|Founder: Len Mullenger||
Classical Editor in Chief: Rob Barnett
| Francis POULENC
Tel Jour Telle Nuit
Pierre-Yves Pruvot, baritone, Charles Bouisset, piano
Recorded at Villa Louvigny, Luxembourg December 2000
TIMPANI 1C1061 [58:50]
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Poulenc’s songs – his ‘mélodies’ – form the core of his output. In the UK he is probably best known for his orchestral and chamber music, but in France, it is the mélodies for which he is most celebrated. Easy to understand, because he had an undeniable feel for poetry, and a sensibility which had an unerring ‘nose’ for the emotional heart of a poem. He was also a wonderful composer for the voice, and, though his vocal lines are often challenging, they are also always grateful to sing.
The songs on this disc cover a twenty-two year span, from the Chansons Gaillardes of 1926 to the Calligrammes of 1948. Many of them have Poulenc’s characteristic wit or frivolity, but also included is one of his finest cycles, Tel Jour Telle Nuit, with its complex, allusive poems by Paul Eluard on aspects of separation and loss. The singer here, Pierre-Yves Pruvot, has a fine baritone voice, and many of the other qualities necessary to project these great songs, and is ably accompanied by Charles Bouisset. Pruvot’s approach is very forthright, very honest. I felt there was something missing, though, and to try to identify it, I listened to Pierre Bernac’s performance of the cycle, accompanied by the composer. Totally different performer, totally different voice. Yet there is an almost consciously prosaic quality to Pruvot, so different from the infinitely flexible, super-sensitive readings of Bernac.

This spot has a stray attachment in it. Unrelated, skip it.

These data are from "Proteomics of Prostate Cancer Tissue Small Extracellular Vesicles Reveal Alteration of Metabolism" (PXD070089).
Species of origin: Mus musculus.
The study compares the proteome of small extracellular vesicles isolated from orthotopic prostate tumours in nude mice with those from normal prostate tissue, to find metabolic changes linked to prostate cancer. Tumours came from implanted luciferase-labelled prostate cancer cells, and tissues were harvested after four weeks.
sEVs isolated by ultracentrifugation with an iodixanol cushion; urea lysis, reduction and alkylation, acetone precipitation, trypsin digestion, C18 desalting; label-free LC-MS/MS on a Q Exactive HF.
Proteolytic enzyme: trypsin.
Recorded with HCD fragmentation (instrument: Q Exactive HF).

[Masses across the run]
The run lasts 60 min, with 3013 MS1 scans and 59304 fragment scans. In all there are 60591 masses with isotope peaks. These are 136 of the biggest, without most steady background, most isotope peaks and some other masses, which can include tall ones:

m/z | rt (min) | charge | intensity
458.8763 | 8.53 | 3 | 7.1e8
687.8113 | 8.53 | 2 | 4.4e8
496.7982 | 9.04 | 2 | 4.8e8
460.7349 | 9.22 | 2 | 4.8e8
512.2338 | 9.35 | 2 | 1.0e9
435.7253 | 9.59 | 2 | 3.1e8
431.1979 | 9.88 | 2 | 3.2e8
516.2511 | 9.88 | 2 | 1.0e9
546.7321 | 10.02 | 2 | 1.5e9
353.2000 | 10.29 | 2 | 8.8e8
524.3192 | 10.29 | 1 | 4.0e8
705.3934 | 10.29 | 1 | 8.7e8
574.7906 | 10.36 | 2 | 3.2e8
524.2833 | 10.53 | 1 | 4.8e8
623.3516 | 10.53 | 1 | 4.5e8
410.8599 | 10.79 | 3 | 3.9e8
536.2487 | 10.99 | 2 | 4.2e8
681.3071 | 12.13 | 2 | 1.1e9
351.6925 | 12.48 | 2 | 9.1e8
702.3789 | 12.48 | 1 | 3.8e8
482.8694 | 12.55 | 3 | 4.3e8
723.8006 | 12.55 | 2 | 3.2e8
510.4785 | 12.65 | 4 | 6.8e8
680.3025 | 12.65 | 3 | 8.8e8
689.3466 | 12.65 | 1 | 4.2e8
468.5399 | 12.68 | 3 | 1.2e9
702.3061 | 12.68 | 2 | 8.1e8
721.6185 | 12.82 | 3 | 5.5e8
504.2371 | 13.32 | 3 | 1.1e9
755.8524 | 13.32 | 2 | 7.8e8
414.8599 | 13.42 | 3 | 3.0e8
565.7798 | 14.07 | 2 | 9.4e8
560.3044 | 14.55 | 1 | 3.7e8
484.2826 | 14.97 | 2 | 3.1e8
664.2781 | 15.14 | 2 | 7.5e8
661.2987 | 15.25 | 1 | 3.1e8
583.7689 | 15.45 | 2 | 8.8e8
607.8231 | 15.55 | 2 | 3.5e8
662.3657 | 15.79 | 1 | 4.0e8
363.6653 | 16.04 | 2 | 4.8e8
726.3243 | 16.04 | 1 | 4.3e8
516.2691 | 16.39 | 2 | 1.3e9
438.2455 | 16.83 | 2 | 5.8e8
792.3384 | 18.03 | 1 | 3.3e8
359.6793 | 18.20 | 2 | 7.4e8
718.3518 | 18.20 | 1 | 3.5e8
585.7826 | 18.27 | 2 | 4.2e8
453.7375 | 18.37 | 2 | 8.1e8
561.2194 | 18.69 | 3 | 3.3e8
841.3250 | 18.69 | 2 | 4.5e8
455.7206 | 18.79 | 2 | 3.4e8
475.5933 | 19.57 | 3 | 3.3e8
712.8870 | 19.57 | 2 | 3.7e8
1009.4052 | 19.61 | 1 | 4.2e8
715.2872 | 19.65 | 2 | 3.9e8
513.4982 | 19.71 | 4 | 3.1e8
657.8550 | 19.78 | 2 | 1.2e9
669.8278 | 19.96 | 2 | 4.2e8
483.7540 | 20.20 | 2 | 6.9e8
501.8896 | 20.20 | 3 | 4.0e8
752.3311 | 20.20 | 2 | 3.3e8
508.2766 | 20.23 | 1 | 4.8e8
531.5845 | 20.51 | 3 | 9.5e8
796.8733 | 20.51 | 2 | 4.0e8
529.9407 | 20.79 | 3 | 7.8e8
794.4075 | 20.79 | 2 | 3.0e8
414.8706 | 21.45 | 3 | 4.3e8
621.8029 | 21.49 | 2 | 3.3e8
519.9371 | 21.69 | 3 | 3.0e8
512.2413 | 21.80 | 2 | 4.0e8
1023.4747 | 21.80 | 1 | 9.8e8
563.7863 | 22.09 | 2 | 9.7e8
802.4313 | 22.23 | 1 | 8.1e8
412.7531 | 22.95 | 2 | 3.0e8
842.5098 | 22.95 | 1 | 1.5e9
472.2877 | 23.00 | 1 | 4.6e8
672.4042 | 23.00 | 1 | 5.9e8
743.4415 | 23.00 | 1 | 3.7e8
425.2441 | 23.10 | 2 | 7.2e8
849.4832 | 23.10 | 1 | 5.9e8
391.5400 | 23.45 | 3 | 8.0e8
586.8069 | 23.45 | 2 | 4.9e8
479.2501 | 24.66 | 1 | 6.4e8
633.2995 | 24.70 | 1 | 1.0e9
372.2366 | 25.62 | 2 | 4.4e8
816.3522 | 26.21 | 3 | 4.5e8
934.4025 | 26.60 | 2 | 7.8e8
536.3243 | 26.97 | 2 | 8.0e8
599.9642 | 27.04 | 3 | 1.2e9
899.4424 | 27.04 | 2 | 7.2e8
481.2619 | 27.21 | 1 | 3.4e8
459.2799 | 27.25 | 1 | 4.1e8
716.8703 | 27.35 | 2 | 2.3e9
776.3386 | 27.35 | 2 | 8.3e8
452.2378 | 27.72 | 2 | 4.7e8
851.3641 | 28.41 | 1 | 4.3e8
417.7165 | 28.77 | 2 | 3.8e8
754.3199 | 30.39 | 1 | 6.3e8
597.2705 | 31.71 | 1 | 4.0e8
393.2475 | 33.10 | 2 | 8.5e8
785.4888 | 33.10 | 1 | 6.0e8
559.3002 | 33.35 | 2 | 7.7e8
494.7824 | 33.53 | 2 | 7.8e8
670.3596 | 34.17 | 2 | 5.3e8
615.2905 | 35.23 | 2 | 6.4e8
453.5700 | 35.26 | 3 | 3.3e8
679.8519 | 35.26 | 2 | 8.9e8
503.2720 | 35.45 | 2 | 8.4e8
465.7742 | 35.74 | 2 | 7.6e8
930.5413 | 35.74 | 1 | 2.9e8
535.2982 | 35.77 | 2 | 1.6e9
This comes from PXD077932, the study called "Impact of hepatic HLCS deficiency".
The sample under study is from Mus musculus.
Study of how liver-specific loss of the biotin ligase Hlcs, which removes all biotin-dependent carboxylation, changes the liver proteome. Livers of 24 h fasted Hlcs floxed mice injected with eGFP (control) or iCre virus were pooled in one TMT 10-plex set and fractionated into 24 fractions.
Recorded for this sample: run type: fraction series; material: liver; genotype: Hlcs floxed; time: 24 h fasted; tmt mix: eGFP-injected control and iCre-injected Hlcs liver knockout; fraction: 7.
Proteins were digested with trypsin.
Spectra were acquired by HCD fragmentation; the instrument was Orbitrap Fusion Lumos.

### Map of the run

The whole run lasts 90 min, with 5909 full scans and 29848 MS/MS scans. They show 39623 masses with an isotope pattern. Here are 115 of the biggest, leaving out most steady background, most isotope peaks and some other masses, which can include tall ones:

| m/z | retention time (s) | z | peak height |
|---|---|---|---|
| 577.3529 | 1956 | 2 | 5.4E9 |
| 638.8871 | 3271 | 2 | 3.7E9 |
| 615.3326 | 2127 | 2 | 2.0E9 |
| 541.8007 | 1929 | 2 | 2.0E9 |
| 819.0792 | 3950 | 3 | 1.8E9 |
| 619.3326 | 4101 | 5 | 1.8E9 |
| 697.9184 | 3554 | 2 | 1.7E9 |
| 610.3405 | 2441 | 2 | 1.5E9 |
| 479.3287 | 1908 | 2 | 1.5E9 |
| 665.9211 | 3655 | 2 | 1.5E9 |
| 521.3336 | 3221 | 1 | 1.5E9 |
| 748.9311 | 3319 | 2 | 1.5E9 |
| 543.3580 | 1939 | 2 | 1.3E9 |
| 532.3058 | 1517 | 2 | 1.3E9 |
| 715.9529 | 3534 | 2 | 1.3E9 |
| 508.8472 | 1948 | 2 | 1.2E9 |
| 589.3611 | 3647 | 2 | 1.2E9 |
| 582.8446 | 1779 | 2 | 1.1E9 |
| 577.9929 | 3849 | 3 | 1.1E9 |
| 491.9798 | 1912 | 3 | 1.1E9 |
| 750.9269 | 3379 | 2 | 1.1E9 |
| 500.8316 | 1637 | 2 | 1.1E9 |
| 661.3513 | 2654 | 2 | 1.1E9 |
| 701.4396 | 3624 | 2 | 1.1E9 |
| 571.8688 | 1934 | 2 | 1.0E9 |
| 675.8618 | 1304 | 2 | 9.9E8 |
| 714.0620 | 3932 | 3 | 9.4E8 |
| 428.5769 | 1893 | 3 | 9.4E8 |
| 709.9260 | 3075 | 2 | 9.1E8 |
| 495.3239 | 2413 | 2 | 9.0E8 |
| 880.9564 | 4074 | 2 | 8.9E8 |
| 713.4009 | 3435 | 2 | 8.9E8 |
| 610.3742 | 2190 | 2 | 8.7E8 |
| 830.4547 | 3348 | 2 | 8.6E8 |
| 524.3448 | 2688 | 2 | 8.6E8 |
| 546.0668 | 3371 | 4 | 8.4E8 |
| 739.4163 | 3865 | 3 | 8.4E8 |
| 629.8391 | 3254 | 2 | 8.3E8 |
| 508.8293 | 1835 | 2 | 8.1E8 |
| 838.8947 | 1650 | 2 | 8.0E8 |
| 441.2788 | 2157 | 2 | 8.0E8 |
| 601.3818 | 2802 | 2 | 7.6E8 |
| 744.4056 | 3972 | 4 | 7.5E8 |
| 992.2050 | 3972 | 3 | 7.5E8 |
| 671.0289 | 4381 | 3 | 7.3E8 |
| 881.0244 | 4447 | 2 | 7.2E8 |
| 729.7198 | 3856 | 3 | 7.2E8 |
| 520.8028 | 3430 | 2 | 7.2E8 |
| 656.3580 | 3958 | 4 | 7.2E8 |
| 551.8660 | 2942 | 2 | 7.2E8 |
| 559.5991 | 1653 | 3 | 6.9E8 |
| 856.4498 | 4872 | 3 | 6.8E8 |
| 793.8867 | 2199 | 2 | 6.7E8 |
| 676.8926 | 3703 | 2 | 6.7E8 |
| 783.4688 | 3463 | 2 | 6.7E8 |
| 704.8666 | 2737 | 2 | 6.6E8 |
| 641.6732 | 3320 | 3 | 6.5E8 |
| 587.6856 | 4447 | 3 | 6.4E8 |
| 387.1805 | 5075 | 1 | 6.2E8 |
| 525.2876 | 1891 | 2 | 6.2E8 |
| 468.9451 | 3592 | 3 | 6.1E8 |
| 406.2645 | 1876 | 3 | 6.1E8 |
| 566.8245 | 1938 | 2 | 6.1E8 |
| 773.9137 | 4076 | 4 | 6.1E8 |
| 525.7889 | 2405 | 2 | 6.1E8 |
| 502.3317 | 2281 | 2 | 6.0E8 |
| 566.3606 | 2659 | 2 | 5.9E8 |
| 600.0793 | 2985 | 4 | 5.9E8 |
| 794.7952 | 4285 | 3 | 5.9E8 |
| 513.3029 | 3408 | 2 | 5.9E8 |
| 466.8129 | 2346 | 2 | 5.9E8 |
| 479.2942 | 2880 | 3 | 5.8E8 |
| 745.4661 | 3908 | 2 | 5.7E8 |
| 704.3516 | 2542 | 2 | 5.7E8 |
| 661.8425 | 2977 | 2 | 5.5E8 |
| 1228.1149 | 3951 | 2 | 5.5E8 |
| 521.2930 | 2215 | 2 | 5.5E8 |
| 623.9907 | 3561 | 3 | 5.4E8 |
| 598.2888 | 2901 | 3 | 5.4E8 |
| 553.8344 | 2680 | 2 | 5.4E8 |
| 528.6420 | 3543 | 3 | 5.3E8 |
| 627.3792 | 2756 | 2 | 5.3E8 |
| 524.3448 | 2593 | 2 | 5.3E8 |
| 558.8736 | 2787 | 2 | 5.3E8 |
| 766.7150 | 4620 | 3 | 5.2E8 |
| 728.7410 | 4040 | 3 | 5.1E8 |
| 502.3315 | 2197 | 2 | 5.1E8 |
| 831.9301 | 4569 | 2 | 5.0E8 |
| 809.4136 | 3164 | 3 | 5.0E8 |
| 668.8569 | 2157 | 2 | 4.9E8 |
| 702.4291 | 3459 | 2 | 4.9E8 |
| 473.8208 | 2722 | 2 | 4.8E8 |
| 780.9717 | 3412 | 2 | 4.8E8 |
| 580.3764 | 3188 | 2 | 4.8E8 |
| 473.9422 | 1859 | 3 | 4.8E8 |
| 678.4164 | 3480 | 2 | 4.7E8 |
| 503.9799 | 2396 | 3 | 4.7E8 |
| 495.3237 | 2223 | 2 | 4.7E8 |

This is a matter of taste, of course. There is no doubting Pruvot’s musicianship, and the splendour of his instrument. In the lighter songs, any shortcomings are less noticeable, though there is a lack of ‘devil’ here and there, and the humour can seem a little heavy-handed. But the more inward songs call for greater flexibility and subtlety in the phrasing and in the colouring of the text. There is too a certain lack of sensuousness in the gracious curves of the beautiful Vers le Sud of Calligrammes.
However, there is much to admire; singer and pianist are at their best in the solemn intensity of a little song such as the Invocation of the Chansons Gaillardes, or in the simplicity of L’Offrande in the same cycle. This is, in the best sense, very ‘modern’ singing, and makes a useful comparison and contrast with the more familiar older generation of interpreters.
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